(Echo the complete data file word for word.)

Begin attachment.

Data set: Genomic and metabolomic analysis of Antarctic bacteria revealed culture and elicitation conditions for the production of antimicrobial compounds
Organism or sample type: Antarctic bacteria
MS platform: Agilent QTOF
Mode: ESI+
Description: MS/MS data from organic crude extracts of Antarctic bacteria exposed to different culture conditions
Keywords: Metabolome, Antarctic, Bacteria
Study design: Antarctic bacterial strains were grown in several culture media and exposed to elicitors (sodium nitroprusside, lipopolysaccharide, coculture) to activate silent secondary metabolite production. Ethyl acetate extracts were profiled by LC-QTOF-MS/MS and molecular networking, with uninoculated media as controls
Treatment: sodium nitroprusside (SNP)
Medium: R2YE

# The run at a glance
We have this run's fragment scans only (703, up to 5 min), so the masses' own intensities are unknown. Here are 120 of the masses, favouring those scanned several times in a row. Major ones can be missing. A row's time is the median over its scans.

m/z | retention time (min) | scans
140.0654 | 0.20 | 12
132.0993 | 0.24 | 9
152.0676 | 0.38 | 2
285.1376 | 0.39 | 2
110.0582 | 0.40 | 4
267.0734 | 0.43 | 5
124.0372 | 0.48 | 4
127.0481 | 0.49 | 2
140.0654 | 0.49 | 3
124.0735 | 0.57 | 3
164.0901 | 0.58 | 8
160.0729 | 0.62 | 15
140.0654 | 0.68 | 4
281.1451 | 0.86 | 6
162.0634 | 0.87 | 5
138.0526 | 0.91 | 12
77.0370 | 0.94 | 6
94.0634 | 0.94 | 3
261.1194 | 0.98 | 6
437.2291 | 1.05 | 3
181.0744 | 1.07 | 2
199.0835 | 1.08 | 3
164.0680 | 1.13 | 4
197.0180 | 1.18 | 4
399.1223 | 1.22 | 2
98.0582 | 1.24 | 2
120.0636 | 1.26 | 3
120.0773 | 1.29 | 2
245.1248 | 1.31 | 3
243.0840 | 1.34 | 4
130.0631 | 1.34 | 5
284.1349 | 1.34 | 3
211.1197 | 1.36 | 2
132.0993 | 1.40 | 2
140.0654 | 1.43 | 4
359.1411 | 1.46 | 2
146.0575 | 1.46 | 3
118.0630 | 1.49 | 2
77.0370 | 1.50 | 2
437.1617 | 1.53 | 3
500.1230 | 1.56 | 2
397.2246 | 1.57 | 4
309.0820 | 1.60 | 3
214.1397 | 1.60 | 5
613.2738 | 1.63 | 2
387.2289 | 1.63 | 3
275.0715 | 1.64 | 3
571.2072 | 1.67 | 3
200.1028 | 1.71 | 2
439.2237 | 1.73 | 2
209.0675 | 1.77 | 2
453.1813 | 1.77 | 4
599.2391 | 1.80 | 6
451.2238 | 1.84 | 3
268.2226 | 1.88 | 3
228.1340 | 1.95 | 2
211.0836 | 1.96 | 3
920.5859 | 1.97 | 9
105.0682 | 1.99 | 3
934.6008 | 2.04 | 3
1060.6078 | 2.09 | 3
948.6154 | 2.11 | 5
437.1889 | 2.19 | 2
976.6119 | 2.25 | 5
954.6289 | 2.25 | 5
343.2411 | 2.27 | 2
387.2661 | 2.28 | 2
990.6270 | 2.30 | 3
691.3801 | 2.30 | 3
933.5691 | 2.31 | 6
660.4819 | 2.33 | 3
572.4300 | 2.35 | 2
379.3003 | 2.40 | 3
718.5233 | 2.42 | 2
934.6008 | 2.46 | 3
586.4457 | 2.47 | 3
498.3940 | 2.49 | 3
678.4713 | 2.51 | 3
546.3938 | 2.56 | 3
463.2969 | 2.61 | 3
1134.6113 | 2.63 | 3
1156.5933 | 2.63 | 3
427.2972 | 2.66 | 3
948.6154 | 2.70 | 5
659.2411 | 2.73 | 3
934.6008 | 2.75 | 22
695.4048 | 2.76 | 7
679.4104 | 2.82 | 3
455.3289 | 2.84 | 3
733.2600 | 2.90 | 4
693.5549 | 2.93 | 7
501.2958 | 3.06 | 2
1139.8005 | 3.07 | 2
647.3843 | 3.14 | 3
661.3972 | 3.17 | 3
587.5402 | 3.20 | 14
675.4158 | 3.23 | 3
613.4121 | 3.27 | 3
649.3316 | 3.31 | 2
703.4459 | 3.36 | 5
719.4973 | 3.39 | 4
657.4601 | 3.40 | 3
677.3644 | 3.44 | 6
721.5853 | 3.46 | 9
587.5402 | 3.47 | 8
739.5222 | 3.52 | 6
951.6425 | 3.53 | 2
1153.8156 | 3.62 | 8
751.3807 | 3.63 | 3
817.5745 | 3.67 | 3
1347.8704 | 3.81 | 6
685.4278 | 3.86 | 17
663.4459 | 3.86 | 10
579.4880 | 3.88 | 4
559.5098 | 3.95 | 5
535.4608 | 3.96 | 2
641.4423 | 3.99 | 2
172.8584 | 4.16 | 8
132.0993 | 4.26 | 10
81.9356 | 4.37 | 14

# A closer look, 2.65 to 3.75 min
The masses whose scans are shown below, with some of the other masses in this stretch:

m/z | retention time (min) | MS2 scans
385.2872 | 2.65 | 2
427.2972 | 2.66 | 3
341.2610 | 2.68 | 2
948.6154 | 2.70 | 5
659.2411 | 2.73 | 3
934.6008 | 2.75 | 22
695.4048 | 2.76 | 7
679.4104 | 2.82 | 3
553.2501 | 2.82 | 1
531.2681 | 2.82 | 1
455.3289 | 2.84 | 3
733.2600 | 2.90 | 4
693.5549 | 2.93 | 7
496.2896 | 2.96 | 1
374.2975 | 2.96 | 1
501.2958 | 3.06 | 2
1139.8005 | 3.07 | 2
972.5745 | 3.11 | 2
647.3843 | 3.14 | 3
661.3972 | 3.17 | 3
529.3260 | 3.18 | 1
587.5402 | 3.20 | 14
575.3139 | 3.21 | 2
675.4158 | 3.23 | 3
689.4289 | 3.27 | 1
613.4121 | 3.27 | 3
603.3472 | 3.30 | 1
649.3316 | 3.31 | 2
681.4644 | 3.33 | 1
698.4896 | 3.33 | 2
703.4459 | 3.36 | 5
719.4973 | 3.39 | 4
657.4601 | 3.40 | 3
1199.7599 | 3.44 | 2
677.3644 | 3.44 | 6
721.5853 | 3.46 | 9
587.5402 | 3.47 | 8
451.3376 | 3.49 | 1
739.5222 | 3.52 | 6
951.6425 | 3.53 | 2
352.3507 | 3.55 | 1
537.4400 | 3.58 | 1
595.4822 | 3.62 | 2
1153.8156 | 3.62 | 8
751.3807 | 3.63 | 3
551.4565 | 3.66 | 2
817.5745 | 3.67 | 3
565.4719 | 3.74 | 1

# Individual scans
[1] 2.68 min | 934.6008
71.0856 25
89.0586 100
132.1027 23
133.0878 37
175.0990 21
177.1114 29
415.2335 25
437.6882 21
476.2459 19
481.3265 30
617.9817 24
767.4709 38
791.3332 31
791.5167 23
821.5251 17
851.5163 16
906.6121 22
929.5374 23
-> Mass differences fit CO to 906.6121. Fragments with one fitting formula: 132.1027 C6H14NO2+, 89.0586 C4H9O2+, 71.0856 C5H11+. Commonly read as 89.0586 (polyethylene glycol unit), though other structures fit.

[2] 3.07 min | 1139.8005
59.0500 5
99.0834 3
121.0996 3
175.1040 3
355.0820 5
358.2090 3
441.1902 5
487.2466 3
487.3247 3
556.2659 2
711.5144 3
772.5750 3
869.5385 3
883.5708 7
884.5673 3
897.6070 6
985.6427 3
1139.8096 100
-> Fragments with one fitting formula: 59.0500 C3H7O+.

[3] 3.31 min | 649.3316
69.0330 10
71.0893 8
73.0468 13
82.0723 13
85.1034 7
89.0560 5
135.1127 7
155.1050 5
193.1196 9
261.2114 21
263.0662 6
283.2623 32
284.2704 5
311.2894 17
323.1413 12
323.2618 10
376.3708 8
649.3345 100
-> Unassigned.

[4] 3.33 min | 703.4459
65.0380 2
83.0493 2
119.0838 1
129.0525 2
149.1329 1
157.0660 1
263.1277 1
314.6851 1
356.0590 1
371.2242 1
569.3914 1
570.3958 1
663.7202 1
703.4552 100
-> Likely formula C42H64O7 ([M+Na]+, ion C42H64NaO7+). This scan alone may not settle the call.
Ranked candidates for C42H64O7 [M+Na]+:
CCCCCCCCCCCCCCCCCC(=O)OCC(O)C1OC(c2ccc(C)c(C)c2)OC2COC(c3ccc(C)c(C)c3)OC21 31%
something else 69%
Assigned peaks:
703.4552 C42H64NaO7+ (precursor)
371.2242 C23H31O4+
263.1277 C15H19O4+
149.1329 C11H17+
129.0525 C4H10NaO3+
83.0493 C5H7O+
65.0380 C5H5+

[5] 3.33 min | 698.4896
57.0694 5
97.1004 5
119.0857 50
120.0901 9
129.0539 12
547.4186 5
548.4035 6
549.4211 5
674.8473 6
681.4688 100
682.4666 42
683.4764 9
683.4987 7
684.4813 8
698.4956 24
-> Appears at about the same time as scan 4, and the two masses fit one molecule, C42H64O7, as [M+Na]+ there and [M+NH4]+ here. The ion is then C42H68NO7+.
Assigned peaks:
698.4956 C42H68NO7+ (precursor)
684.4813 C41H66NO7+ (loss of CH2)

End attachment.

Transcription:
Data set: Genomic and metabolomic analysis of Antarctic bacteria revealed culture and elicitation conditions for the production of antimicrobial compounds
Organism or sample type: Antarctic bacteria
MS platform: Agilent QTOF
Mode: ESI+
Description: MS/MS data from organic crude extracts of Antarctic bacteria exposed to different culture conditions
Keywords: Metabolome, Antarctic, Bacteria
Study design: Antarctic bacterial strains were grown in several culture media and exposed to elicitors (sodium nitroprusside, lipopolysaccharide, coculture) to activate silent secondary metabolite production. Ethyl acetate extracts were profiled by LC-QTOF-MS/MS and molecular networking, with uninoculated media as controls
Treatment: sodium nitroprusside (SNP)
Medium: R2YE

# The run at a glance
We have this run's fragment scans only (703, up to 5 min), so the masses' own intensities are unknown. Here are 120 of the masses, favouring those scanned several times in a row. Major ones can be missing. A row's time is the median over its scans.

m/z | retention time (min) | scans
140.0654 | 0.20 | 12
132.0993 | 0.24 | 9
152.0676 | 0.38 | 2
285.1376 | 0.39 | 2
110.0582 | 0.40 | 4
267.0734 | 0.43 | 5
124.0372 | 0.48 | 4
127.0481 | 0.49 | 2
140.0654 | 0.49 | 3
124.0735 | 0.57 | 3
164.0901 | 0.58 | 8
160.0729 | 0.62 | 15
140.0654 | 0.68 | 4
281.1451 | 0.86 | 6
162.0634 | 0.87 | 5
138.0526 | 0.91 | 12
77.0370 | 0.94 | 6
94.0634 | 0.94 | 3
261.1194 | 0.98 | 6
437.2291 | 1.05 | 3
181.0744 | 1.07 | 2
199.0835 | 1.08 | 3
164.0680 | 1.13 | 4
197.0180 | 1.18 | 4
399.1223 | 1.22 | 2
98.0582 | 1.24 | 2
120.0636 | 1.26 | 3
120.0773 | 1.29 | 2
245.1248 | 1.31 | 3
243.0840 | 1.34 | 4
130.0631 | 1.34 | 5
284.1349 | 1.34 | 3
211.1197 | 1.36 | 2
132.0993 | 1.40 | 2
140.0654 | 1.43 | 4
359.1411 | 1.46 | 2
146.0575 | 1.46 | 3
118.0630 | 1.49 | 2
77.0370 | 1.50 | 2
437.1617 | 1.53 | 3
500.1230 | 1.56 | 2
397.2246 | 1.57 | 4
309.0820 | 1.60 | 3
214.1397 | 1.60 | 5
613.2738 | 1.63 | 2
387.2289 | 1.63 | 3
275.0715 | 1.64 | 3
571.2072 | 1.67 | 3
200.1028 | 1.71 | 2
439.2237 | 1.73 | 2
209.0675 | 1.77 | 2
453.1813 | 1.77 | 4
599.2391 | 1.80 | 6
451.2238 | 1.84 | 3
268.2226 | 1.88 | 3
228.1340 | 1.95 | 2
211.0836 | 1.96 | 3
920.5859 | 1.97 | 9
105.0682 | 1.99 | 3
934.6008 | 2.04 | 3
1060.6078 | 2.09 | 3
948.6154 | 2.11 | 5
437.1889 | 2.19 | 2
976.6119 | 2.25 | 5
954.6289 | 2.25 | 5
343.2411 | 2.27 | 2
387.2661 | 2.28 | 2
990.6270 | 2.30 | 3
691.3801 | 2.30 | 3
933.5691 | 2.31 | 6
660.4819 | 2.33 | 3
572.4300 | 2.35 | 2
379.3003 | 2.40 | 3
718.5233 | 2.42 | 2
934.6008 | 2.46 | 3
586.4457 | 2.47 | 3
498.3940 | 2.49 | 3
678.4713 | 2.51 | 3
546.3938 | 2.56 | 3
463.2969 | 2.61 | 3
1134.6113 | 2.63 | 3
1156.5933 | 2.63 | 3
427.2972 | 2.66 | 3
948.6154 | 2.70 | 5
659.2411 | 2.73 | 3
934.6008 | 2.75 | 22
695.4048 | 2.76 | 7
679.4104 | 2.82 | 3
455.3289 | 2.84 | 3
733.2600 | 2.90 | 4
693.5549 | 2.93 | 7
501.2958 | 3.06 | 2
1139.8005 | 3.07 | 2
647.3843 | 3.14 | 3
661.3972 | 3.17 | 3
587.5402 | 3.20 | 14
675.4158 | 3.23 | 3
613.4121 | 3.27 | 3
649.3316 | 3.31 | 2
703.4459 | 3.36 | 5
719.4973 | 3.39 | 4
657.4601 | 3.40 | 3
677.3644 | 3.44 | 6
721.5853 | 3.46 | 9
587.5402 | 3.47 | 8
739.5222 | 3.52 | 6
951.6425 | 3.53 | 2
1153.8156 | 3.62 | 8
751.3807 | 3.63 | 3
817.5745 | 3.67 | 3
1347.8704 | 3.81 | 6
685.4278 | 3.86 | 17
663.4459 | 3.86 | 10
579.4880 | 3.88 | 4
559.5098 | 3.95 | 5
535.4608 | 3.96 | 2
641.4423 | 3.99 | 2
172.8584 | 4.16 | 8
132.0993 | 4.26 | 10
81.9356 | 4.37 | 14

# A closer look, 2.65 to 3.75 min
The masses whose scans are shown below, with some of the other masses in this stretch:

m/z | retention time (min) | MS2 scans
385.2872 | 2.65 | 2
427.2972 | 2.66 | 3
341.2610 | 2.68 | 2
948.6154 | 2.70 | 5
659.2411 | 2.73 | 3
934.6008 | 2.75 | 22
695.4048 | 2.76 | 7
679.4104 | 2.82 | 3
553.2501 | 2.82 | 1
531.2681 | 2.82 | 1
455.3289 | 2.84 | 3
733.2600 | 2.90 | 4
693.5549 | 2.93 | 7
496.2896 | 2.96 | 1
374.2975 | 2.96 | 1
501.2958 | 3.06 | 2
1139.8005 | 3.07 | 2
972.5745 | 3.11 | 2
647.3843 | 3.14 | 3
661.3972 | 3.17 | 3
529.3260 | 3.18 | 1
587.5402 | 3.20 | 14
575.3139 | 3.21 | 2
675.4158 | 3.23 | 3
689.4289 | 3.27 | 1
613.4121 | 3.27 | 3
603.3472 | 3.30 | 1
649.3316 | 3.31 | 2
681.4644 | 3.33 | 1
698.4896 | 3.33 | 2
703.4459 | 3.36 | 5
719.4973 | 3.39 | 4
657.4601 | 3.40 | 3
1199.7599 | 3.44 | 2
677.3644 | 3.44 | 6
721.5853 | 3.46 | 9
587.5402 | 3.47 | 8
451.3376 | 3.49 | 1
739.5222 | 3.52 | 6
951.6425 | 3.53 | 2
352.3507 | 3.55 | 1
537.4400 | 3.58 | 1
595.4822 | 3.62 | 2
1153.8156 | 3.62 | 8
751.3807 | 3.63 | 3
551.4565 | 3.66 | 2
817.5745 | 3.67 | 3
565.4719 | 3.74 | 1

# Individual scans
[1] 2.68 min | 934.6008
71.0856 25
89.0586 100
132.1027 23
133.0878 37
175.0990 21
177.1114 29
415.2335 25
437.6882 21
476.2459 19
481.3265 30
617.9817 24
767.4709 38
791.3332 31
791.5167 23
821.5251 17
851.5163 16
906.6121 22
929.5374 23
-> Mass differences fit CO to 906.6121. Fragments with one fitting formula: 132.1027 C6H14NO2+, 89.0586 C4H9O2+, 71.0856 C5H11+. Commonly read as 89.0586 (polyethylene glycol unit), though other structures fit.

[2] 3.07 min | 1139.8005
59.0500 5
99.0834 3
121.0996 3
175.1040 3
355.0820 5
358.2090 3
441.1902 5
487.2466 3
487.3247 3
556.2659 2
711.5144 3
772.5750 3
869.5385 3
883.5708 7
884.5673 3
897.6070 6
985.6427 3
1139.8096 100
-> Fragments with one fitting formula: 59.0500 C3H7O+.

[3] 3.31 min | 649.3316
69.0330 10
71.0893 8
73.0468 13
82.0723 13
85.1034 7
89.0560 5
135.1127 7
155.1050 5
193.1196 9
261.2114 21
263.0662 6
283.2623 32
284.2704 5
311.2894 17
323.1413 12
323.2618 10
376.3708 8
649.3345 100
-> Unassigned.

[4] 3.33 min | 703.4459
65.0380 2
83.0493 2
119.0838 1
129.0525 2
149.1329 1
157.0660 1
263.1277 1
314.6851 1
356.0590 1
371.2242 1
569.3914 1
570.3958 1
663.7202 1
703.4552 100
-> Likely formula C42H64O7 ([M+Na]+, ion C42H64NaO7+). This scan alone may not settle the call.
Ranked candidates for C42H64O7 [M+Na]+:
CCCCCCCCCCCCCCCCCC(=O)OCC(O)C1OC(c2ccc(C)c(C)c2)OC2COC(c3ccc(C)c(C)c3)OC21 31%
something else 69%
Assigned peaks:
703.4552 C42H64NaO7+ (precursor)
371.2242 C23H31O4+
263.1277 C15H19O4+
149.1329 C11H17+
129.0525 C4H10NaO3+
83.0493 C5H7O+
65.0380 C5H5+

[5] 3.33 min | 698.4896
57.0694 5
97.1004 5
119.0857 50
120.0901 9
129.0539 12
547.4186 5
548.4035 6
549.4211 5
674.8473 6
681.4688 100
682.4666 42
683.4764 9
683.4987 7
684.4813 8
698.4956 24
-> Appears at about the same time as scan 4, and the two masses fit one molecule, C42H64O7, as [M+Na]+ there and [M+NH4]+ here. The ion is then C42H68NO7+.
Assigned peaks:
698.4956 C42H68NO7+ (precursor)
684.4813 C41H66NO7+ (loss of CH2)